The corporations so far have been using every trick in the book to try and keep their profits coming in on their financial statements. They’ve reduced their market presencce to limit losses due to marketing and sales expeenses that cannot be justified with lower customer sales. They have stopped expanding sales operations and concentrated upon improving efficiencies to makeup for the lost sales and sales grrowth. They havee used mergers and acquisitions to capture larger markets while lowering the cost of sales. Finally, they have resorted to buying back their own shares to increase the remaining share values and dividends. However they have used up just about all of the slack these various tricks can wring out of the economy. The time is near when the corporations will be increasingly forced to post declining eearnings and increasing losses. When this downturn in corporate business occurs, the banking system will be put into jeapordy again, as the corporate accounts heavily impact bank liquidity.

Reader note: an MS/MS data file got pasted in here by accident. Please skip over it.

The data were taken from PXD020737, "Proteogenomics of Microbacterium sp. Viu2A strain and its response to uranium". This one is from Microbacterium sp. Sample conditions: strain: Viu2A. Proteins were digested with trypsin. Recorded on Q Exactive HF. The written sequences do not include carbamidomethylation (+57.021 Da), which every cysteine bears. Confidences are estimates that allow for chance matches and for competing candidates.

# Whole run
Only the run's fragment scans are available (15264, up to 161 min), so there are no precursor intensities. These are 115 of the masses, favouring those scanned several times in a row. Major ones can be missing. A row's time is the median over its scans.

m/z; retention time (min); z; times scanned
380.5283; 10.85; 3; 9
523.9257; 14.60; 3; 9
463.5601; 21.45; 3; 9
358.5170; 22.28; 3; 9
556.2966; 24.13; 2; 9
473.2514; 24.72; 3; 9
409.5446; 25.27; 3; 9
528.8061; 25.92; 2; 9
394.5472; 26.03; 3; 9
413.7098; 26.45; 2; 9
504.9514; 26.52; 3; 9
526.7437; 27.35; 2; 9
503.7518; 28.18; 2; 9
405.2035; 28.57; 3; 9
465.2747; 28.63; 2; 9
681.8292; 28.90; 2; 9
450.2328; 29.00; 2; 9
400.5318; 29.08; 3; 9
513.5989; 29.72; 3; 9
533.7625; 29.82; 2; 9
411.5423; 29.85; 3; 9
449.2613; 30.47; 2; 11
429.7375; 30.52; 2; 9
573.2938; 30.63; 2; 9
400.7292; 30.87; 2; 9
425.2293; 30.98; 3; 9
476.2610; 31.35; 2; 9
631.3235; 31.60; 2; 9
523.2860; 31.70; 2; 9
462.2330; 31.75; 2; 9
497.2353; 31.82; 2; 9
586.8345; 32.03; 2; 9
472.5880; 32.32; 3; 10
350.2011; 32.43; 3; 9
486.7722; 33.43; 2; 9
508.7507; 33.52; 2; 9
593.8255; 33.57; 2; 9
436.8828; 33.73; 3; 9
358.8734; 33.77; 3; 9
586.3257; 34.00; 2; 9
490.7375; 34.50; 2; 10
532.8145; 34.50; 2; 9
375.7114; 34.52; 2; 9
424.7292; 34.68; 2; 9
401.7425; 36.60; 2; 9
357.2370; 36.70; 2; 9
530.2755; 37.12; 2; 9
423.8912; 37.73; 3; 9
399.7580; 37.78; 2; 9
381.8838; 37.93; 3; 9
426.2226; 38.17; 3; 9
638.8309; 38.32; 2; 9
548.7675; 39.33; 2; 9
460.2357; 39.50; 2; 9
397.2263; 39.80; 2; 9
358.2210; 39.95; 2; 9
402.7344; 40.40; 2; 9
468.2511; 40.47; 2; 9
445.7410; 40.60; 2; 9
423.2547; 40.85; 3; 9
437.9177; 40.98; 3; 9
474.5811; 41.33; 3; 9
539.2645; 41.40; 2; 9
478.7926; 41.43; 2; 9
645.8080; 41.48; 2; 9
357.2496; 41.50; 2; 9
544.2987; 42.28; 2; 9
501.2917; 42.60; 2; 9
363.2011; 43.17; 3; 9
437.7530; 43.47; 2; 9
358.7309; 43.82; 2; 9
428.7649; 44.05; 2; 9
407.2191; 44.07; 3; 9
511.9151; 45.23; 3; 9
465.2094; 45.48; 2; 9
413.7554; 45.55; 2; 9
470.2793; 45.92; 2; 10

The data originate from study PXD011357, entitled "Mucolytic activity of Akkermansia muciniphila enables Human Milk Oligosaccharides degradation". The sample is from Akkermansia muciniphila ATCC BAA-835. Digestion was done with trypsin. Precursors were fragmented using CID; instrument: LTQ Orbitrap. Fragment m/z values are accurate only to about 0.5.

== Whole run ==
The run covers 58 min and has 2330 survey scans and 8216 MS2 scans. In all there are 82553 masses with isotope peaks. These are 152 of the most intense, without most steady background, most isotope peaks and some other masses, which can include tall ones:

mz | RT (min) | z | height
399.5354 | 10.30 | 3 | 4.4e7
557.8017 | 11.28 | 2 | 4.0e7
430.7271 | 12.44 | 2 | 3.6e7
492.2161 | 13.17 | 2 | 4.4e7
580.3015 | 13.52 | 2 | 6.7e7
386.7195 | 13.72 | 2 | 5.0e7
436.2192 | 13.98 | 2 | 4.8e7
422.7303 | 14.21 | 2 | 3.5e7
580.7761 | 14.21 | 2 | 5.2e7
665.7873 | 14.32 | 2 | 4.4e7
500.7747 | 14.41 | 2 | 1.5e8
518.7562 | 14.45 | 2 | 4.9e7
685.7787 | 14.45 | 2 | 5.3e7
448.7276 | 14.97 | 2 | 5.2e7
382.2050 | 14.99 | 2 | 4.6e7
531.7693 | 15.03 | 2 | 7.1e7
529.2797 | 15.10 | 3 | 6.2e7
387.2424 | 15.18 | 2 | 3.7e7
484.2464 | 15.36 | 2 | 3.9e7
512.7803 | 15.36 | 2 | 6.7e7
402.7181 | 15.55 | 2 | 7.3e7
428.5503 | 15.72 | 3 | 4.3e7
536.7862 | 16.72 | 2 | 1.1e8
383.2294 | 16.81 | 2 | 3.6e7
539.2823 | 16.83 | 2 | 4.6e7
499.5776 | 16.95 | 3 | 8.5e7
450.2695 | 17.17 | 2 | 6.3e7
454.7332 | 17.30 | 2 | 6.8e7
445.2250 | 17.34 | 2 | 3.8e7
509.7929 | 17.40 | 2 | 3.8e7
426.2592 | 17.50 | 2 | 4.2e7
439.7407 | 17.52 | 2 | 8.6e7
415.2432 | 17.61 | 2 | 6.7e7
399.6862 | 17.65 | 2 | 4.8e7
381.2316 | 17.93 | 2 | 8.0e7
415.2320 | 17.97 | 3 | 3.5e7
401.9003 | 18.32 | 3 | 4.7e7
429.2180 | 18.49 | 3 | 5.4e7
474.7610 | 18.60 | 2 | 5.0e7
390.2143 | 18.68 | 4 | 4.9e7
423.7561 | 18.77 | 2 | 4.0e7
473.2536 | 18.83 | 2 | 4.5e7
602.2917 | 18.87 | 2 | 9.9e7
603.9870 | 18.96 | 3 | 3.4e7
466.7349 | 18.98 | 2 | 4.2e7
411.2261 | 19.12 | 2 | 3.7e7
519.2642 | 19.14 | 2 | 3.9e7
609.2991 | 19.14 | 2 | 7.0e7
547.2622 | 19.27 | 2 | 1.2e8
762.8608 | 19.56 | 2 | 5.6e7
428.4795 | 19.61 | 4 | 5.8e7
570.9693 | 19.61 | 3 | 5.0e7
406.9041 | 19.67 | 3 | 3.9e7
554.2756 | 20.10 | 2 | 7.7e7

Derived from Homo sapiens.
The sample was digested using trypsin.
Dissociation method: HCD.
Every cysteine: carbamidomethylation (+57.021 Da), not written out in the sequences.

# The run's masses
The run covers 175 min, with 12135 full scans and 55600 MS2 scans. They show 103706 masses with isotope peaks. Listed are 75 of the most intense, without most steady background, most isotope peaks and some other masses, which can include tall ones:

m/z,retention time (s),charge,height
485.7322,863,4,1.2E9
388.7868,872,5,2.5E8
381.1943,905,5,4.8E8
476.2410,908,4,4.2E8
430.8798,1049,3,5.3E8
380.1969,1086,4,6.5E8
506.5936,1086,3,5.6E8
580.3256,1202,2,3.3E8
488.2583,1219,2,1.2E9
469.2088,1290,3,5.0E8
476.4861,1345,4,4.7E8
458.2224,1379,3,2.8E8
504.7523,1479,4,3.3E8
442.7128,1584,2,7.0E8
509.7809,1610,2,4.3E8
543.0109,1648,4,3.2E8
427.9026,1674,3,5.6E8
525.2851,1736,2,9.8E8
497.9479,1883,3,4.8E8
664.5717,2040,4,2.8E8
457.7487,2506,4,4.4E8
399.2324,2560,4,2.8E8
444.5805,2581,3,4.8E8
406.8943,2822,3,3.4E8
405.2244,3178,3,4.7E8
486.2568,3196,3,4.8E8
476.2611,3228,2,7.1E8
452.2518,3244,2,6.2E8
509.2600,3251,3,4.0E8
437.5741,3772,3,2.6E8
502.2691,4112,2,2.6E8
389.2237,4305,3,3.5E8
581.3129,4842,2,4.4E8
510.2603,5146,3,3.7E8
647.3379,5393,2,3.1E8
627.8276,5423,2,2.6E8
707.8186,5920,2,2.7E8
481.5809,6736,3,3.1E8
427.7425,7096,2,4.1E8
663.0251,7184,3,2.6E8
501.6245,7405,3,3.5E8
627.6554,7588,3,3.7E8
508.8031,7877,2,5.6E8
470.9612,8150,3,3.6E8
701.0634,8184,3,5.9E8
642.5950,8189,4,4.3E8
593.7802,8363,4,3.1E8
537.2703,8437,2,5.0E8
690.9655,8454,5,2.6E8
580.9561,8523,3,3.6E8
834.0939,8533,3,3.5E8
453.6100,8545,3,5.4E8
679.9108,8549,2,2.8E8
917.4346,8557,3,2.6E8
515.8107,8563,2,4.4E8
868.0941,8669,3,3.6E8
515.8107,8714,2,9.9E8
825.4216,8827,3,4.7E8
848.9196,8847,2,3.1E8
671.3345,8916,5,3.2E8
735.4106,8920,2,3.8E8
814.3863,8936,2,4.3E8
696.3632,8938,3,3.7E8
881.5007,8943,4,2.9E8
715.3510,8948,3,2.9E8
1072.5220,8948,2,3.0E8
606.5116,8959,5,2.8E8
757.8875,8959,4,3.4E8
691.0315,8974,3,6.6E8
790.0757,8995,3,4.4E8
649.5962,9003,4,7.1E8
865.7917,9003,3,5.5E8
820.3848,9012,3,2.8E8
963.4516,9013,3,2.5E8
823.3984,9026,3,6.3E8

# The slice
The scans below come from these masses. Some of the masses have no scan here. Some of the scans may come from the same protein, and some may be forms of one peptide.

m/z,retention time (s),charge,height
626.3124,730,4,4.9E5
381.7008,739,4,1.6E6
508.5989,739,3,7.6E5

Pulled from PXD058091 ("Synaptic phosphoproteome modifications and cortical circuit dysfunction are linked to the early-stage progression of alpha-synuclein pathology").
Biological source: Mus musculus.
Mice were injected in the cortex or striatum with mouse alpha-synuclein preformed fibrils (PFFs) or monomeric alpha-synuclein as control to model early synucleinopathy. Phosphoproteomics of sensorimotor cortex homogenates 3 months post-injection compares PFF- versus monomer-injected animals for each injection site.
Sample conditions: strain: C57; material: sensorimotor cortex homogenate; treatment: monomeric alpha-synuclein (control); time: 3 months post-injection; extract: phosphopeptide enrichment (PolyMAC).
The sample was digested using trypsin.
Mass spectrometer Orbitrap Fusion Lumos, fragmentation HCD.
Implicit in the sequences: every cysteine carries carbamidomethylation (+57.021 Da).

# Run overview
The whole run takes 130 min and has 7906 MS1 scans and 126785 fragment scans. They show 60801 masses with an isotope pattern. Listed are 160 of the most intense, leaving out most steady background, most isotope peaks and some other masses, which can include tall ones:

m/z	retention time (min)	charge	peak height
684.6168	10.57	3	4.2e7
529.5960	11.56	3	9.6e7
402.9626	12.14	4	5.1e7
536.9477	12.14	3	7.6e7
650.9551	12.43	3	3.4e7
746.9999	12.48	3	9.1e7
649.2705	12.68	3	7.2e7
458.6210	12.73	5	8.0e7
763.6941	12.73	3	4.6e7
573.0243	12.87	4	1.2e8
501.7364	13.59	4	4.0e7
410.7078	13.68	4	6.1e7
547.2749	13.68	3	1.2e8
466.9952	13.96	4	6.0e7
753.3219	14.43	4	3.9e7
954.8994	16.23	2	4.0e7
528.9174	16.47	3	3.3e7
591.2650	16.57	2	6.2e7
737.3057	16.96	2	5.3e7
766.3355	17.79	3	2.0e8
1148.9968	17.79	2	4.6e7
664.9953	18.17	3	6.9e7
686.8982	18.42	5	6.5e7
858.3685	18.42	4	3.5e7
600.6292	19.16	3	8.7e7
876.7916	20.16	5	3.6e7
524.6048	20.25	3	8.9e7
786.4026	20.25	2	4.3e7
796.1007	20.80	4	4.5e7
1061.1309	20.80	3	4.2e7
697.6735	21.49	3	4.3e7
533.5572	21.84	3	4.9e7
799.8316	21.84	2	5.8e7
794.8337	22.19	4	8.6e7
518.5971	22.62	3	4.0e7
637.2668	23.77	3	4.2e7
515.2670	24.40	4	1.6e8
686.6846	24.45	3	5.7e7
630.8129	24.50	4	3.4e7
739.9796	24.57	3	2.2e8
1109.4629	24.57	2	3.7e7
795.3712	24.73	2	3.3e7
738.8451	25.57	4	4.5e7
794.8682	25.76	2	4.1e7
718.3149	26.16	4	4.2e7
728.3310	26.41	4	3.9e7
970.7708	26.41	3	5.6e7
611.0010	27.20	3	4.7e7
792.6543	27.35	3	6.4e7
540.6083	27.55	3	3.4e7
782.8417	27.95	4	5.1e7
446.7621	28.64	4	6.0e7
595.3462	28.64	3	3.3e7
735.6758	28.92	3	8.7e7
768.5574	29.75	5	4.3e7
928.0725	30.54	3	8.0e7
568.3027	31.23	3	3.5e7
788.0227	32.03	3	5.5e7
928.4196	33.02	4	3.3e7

Until then the party goes on and the stock market achieves record highs that should frighten rather than rejoice investors.
When people refer to their “401k”, they could be referring to the one they have with their present employer, which I referred to as “current”.
If you have a current 401k, unless you want to roll the dice as to how long this runup is going to last, adjust your holdings into whatever is your cash equivalent option. That will at least keep it from crashing when the market blows up.
They could also be referring to a “401k” that they haven’t rolled out of a former employer. If you have one of these, at least get it rolled into Vanguard ASAP.
If you have an IRA sitting out there somewhere, it’s probably invested in mutual funds, ie, the stock market. I’d suggest, if your IRA doesn’t allow metals holdings, that you move it to another custodian that has a metals option.
And, if you think that even THAT isn’t safe, because you aren’t holding the metal yourself, there is a way to do that as well, but it’s tricky, and though not illegal, the IRS of course does not like it.
It makes perfect sense.
The elephant in the room that concerns me greatly ate interest rates
When we bought our first home in 1986 our interest rate was 13% and 20% down. Unthinkable in this day and age